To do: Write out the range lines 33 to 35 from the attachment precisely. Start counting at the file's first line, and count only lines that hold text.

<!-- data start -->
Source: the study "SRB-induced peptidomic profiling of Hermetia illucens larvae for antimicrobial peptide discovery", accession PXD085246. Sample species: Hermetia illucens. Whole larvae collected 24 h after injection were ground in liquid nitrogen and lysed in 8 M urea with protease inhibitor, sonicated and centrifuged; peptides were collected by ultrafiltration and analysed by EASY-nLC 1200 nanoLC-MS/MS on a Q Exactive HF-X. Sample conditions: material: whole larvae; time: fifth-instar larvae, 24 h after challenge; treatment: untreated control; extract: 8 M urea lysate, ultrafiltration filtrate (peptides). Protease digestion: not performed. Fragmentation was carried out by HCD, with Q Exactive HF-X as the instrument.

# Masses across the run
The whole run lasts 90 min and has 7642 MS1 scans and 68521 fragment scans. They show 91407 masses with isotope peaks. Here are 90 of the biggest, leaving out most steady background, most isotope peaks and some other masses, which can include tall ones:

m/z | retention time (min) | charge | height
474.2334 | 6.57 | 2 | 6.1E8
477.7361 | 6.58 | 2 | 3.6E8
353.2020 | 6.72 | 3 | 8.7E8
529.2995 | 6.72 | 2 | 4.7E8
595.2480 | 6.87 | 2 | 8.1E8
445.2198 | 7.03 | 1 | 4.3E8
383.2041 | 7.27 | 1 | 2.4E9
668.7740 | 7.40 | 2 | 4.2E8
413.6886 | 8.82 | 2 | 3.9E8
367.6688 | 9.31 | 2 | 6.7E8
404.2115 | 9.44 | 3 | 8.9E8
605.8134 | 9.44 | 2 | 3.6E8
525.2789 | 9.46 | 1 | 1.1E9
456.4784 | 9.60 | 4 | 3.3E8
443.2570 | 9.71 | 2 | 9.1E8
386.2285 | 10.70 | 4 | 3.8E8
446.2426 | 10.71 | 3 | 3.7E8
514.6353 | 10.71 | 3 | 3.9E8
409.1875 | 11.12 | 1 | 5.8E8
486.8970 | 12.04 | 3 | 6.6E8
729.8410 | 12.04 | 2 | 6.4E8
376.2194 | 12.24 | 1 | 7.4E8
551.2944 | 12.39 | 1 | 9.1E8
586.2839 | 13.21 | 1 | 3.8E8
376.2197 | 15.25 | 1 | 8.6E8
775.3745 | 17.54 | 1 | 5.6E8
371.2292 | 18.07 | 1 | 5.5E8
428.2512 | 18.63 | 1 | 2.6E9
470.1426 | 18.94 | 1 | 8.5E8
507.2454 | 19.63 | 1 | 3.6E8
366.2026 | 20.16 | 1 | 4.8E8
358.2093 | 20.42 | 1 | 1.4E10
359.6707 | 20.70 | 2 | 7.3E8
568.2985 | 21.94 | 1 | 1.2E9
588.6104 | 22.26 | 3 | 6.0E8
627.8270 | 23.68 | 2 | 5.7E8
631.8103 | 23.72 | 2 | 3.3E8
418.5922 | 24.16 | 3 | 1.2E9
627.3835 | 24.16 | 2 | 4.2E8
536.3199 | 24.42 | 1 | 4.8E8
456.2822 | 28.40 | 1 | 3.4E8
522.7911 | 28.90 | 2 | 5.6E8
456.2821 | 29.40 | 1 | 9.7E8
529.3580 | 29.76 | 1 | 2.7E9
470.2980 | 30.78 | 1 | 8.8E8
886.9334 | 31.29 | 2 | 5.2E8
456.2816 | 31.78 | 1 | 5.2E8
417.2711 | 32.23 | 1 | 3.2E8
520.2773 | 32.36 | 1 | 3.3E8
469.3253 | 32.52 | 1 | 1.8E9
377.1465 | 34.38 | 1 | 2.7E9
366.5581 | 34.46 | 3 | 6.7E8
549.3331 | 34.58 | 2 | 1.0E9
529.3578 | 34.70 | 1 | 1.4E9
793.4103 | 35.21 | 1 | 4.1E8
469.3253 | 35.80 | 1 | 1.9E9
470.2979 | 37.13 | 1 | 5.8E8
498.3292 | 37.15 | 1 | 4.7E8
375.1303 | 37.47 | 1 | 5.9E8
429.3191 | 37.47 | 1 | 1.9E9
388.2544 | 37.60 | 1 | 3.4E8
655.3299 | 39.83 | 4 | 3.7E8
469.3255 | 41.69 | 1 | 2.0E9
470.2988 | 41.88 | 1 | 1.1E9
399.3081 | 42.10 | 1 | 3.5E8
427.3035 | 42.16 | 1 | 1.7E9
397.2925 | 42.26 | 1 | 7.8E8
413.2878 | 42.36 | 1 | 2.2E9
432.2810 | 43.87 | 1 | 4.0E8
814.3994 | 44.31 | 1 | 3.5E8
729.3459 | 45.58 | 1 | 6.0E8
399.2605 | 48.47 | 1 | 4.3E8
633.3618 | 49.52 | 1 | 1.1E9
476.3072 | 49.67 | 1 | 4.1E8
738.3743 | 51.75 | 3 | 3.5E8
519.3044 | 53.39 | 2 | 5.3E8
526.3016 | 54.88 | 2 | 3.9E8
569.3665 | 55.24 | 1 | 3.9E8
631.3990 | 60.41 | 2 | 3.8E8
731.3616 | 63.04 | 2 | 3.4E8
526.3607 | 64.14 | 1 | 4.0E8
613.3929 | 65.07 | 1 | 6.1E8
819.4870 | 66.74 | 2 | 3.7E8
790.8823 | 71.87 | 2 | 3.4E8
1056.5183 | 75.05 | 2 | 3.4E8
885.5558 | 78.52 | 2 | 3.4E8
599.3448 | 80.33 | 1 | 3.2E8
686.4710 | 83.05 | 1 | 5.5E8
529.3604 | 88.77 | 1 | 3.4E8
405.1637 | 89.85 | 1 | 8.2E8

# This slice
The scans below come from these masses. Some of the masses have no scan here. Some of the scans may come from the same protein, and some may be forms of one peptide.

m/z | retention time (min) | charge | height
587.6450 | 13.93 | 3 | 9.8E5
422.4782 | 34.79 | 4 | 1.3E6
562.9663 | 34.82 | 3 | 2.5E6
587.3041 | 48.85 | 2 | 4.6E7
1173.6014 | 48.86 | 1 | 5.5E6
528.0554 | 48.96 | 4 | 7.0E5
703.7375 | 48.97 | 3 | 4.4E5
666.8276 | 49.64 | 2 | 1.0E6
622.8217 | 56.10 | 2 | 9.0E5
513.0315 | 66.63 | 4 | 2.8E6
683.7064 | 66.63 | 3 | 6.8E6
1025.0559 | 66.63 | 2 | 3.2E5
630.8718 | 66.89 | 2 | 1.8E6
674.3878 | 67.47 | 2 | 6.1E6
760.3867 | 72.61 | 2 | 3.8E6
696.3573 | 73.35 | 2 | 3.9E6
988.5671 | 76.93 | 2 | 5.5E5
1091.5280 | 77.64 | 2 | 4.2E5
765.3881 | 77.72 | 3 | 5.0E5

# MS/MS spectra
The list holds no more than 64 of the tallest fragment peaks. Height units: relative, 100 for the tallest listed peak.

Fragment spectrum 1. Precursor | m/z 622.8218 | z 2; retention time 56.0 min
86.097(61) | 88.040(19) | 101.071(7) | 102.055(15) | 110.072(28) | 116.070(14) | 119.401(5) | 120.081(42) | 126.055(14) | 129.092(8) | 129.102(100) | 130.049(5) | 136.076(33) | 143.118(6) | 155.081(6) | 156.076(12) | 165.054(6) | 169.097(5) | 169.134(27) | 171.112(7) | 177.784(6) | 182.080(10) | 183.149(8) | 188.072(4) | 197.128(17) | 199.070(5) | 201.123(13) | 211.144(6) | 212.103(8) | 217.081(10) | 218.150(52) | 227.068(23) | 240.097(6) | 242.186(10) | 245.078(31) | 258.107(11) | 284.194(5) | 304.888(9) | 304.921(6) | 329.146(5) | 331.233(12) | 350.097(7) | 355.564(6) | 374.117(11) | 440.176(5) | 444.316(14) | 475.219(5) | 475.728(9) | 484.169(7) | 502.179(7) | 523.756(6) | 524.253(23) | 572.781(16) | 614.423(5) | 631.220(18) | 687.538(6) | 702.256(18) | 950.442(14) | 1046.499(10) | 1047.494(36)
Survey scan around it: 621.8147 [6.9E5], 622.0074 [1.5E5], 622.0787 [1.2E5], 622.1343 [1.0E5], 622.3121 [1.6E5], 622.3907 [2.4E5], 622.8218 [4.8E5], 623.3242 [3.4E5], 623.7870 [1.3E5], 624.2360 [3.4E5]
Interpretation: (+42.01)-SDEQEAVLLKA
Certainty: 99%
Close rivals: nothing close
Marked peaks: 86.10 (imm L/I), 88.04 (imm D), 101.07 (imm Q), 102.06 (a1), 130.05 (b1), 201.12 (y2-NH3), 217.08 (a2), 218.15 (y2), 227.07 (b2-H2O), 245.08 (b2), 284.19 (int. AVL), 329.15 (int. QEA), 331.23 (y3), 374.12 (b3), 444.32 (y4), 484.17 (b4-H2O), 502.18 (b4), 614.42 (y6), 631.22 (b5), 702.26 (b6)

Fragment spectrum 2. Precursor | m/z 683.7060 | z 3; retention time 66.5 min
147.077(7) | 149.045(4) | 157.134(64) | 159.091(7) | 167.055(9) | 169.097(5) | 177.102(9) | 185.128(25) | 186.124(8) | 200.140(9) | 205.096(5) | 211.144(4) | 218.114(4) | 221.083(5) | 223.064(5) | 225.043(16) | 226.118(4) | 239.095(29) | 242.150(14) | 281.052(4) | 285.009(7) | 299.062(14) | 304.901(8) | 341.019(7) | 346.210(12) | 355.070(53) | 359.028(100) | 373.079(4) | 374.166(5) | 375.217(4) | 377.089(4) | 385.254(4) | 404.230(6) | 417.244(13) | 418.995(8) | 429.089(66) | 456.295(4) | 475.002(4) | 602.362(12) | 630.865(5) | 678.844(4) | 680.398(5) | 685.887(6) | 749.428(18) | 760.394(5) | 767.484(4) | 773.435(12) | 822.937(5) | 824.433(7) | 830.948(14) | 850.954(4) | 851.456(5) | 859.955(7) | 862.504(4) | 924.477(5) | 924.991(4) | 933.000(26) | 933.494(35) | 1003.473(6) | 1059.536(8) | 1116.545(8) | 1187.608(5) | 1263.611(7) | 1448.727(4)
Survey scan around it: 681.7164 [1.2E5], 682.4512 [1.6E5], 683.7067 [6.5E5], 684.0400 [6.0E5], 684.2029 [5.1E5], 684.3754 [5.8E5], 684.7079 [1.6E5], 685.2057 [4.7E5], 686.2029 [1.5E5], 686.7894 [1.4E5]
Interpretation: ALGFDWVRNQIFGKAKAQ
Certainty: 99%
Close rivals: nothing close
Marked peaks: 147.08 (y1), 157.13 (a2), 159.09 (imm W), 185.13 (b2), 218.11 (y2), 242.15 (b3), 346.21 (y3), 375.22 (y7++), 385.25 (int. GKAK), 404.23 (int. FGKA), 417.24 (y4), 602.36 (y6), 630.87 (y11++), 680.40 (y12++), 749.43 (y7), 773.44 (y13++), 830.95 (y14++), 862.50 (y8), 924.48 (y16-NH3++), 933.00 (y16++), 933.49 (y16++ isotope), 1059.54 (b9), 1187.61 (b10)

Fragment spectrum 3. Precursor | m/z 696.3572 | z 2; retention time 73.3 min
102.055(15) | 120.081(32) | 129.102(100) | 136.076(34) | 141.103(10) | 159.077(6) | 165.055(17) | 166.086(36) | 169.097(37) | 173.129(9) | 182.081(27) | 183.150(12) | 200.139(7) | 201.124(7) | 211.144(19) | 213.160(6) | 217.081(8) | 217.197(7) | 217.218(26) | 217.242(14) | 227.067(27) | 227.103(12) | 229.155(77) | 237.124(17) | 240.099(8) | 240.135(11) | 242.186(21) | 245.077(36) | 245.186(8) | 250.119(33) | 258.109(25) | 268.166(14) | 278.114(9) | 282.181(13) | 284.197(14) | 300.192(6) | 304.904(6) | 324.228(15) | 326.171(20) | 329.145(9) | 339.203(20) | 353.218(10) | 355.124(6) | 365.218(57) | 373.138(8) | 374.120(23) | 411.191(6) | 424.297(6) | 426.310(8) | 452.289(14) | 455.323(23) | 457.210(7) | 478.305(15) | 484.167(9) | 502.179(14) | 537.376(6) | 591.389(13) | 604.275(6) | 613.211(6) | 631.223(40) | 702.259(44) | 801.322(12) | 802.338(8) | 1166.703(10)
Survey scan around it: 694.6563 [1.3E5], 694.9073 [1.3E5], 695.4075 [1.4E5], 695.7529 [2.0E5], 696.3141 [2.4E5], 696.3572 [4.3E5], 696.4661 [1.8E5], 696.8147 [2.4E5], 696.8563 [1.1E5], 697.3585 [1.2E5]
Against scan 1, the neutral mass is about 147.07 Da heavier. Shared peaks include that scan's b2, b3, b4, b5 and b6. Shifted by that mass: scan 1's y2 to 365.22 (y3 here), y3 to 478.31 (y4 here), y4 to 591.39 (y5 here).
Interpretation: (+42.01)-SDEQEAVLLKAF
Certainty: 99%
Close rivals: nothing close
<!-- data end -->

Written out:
470.1426 | 18.94 | 1 | 8.5E8
507.2454 | 19.63 | 1 | 3.6E8
366.2026 | 20.16 | 1 | 4.8E8